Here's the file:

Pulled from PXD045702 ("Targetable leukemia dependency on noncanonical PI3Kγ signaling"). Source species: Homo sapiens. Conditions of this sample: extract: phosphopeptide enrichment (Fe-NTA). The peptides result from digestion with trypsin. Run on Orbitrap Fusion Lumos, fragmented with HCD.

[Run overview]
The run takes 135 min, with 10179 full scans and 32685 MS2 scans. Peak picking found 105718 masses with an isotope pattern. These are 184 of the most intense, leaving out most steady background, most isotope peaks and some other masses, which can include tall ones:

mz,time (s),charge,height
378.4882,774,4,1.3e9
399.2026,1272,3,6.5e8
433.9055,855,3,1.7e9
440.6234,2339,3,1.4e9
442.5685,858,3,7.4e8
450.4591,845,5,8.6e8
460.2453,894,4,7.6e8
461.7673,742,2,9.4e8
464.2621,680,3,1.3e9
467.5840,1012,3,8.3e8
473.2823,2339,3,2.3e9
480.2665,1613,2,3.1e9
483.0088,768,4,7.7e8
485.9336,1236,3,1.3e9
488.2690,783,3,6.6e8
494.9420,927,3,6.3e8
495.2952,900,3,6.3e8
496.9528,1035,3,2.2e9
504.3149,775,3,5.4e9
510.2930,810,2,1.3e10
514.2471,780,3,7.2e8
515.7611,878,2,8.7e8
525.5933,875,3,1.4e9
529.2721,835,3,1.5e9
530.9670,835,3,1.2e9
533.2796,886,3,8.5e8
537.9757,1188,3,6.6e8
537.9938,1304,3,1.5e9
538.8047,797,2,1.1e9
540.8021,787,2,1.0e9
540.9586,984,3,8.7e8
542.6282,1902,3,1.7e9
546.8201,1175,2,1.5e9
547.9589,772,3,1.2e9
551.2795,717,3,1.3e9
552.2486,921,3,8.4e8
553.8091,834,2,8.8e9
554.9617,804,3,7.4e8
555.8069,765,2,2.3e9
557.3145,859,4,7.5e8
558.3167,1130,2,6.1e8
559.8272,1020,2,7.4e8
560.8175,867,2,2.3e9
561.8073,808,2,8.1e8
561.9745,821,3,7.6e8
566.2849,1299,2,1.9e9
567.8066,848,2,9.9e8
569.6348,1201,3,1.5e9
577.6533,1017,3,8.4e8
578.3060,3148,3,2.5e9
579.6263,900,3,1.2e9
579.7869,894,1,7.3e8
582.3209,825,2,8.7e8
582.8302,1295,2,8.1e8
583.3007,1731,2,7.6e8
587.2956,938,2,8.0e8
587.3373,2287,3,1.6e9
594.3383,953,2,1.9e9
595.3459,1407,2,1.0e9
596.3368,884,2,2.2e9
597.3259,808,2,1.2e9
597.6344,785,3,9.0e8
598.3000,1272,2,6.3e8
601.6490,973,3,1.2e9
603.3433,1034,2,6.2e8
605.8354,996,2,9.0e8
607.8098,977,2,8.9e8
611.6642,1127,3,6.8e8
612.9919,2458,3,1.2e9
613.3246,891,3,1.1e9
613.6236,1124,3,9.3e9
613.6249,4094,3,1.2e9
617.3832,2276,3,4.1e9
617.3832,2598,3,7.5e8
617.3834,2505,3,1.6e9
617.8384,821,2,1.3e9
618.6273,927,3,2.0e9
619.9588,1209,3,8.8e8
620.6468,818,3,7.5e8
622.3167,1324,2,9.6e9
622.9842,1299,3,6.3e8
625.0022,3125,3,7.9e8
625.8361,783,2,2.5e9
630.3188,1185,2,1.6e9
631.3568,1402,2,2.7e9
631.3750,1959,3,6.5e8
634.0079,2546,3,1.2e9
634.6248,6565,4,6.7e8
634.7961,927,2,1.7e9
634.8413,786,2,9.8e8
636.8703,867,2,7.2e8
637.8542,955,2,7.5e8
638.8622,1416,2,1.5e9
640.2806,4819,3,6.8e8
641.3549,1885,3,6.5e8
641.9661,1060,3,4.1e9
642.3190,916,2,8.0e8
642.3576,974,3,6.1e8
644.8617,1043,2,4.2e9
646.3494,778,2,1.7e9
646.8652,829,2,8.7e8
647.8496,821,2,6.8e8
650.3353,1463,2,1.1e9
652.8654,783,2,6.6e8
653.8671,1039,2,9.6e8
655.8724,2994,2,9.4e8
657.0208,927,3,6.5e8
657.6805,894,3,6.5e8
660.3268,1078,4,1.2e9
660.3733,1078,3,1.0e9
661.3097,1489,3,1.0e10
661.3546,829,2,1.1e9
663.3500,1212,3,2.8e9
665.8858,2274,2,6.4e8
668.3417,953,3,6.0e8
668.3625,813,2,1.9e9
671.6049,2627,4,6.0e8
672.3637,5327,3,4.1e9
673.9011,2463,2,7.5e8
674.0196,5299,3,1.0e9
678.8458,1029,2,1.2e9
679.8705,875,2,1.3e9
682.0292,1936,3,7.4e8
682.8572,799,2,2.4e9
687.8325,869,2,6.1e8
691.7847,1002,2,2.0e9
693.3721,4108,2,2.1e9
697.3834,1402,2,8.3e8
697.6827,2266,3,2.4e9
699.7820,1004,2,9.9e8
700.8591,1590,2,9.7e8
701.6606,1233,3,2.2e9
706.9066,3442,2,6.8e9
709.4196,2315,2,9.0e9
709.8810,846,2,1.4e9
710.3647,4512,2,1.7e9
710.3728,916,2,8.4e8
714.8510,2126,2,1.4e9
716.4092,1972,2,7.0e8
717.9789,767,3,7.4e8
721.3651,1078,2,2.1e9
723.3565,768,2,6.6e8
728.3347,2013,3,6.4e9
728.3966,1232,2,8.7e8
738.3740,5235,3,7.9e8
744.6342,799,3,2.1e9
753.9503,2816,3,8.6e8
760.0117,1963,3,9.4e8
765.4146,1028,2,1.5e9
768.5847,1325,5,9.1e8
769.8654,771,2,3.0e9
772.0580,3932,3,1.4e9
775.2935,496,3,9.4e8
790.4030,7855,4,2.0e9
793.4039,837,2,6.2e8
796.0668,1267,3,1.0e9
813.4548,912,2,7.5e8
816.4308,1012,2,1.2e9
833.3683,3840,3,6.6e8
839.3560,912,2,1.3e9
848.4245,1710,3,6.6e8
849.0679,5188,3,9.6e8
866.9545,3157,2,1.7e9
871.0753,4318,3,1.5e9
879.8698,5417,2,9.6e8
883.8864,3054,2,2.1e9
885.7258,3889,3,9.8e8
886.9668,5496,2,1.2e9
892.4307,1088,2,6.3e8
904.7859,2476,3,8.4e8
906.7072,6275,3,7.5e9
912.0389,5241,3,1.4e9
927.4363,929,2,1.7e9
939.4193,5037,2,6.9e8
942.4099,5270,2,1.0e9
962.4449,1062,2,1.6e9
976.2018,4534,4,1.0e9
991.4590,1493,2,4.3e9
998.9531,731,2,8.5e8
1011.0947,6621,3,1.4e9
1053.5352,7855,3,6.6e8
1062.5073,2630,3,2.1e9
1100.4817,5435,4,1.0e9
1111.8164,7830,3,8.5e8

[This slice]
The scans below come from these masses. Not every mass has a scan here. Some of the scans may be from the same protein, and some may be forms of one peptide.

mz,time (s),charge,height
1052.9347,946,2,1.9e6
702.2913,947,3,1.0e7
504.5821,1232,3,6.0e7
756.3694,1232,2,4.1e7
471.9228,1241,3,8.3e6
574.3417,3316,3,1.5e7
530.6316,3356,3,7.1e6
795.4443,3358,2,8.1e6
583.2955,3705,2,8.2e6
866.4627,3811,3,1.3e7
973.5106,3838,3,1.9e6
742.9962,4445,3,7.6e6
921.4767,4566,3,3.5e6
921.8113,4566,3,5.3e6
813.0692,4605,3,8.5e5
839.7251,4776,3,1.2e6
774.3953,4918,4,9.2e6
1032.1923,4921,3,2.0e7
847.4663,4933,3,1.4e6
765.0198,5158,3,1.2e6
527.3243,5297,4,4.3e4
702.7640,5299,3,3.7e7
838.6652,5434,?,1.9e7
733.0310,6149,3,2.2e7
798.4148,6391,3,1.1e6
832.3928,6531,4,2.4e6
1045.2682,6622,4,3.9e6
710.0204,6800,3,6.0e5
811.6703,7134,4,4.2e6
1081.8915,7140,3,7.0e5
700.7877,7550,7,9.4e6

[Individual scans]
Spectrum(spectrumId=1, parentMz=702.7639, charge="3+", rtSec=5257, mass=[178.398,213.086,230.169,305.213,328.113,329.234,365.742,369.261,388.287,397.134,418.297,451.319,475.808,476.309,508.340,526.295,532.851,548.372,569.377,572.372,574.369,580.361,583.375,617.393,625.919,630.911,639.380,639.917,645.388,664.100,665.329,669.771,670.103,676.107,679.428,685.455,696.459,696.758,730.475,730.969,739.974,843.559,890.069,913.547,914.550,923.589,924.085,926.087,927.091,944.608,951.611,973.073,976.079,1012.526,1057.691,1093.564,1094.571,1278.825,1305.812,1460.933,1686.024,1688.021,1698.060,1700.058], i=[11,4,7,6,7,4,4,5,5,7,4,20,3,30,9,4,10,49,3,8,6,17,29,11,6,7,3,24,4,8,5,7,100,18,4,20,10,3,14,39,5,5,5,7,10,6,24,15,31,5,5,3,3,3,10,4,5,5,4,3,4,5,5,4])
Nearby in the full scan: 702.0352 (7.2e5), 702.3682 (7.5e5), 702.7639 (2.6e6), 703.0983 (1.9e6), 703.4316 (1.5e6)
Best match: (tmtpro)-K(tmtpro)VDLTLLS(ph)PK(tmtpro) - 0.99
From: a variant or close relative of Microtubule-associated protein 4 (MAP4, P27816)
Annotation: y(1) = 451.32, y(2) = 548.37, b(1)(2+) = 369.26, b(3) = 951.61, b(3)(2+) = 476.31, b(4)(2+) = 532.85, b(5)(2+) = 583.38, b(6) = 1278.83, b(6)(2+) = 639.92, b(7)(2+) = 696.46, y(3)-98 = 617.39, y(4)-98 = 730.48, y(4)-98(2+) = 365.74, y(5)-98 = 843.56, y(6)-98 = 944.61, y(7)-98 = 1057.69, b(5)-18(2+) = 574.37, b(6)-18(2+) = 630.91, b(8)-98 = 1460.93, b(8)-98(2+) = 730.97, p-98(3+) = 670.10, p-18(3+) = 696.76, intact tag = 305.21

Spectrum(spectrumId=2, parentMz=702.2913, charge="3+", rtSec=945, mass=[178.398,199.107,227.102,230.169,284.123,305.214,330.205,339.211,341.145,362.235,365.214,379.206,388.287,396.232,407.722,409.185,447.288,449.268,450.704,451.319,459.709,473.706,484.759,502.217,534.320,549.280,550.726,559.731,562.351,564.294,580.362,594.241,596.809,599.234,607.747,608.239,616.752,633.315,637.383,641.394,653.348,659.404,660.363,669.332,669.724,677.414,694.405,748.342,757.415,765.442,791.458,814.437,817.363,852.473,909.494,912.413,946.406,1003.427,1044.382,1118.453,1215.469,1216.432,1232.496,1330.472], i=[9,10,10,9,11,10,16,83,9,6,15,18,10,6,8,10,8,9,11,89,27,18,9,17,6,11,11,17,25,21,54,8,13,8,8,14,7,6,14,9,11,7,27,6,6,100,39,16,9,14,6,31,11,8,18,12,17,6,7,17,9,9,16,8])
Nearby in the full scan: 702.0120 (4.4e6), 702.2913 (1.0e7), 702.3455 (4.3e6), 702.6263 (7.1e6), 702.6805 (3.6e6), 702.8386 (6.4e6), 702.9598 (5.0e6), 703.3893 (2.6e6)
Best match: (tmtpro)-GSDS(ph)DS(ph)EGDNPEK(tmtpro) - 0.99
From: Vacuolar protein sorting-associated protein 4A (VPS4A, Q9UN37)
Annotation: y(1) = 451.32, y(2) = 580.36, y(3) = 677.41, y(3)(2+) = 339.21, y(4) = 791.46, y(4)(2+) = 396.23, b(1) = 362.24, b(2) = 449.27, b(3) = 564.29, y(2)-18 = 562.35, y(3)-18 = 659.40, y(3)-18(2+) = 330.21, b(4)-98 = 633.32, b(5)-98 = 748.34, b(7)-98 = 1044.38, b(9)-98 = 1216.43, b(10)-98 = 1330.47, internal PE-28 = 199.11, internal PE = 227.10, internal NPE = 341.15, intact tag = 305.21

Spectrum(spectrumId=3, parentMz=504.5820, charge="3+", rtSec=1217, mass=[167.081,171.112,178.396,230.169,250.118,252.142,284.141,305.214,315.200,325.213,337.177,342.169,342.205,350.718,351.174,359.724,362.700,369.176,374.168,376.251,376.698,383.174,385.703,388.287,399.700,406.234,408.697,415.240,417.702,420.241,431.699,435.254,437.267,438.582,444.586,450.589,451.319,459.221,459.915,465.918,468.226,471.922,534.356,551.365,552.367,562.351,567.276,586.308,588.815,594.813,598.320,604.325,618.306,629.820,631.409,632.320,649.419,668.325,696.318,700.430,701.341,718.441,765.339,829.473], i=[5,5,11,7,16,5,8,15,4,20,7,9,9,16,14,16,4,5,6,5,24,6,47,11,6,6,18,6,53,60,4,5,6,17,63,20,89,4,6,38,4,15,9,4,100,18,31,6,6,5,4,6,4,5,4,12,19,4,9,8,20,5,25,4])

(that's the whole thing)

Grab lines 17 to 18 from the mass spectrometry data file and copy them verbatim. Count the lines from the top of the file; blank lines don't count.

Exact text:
483.0088,768,4,7.7e8
485.9336,1236,3,1.3e9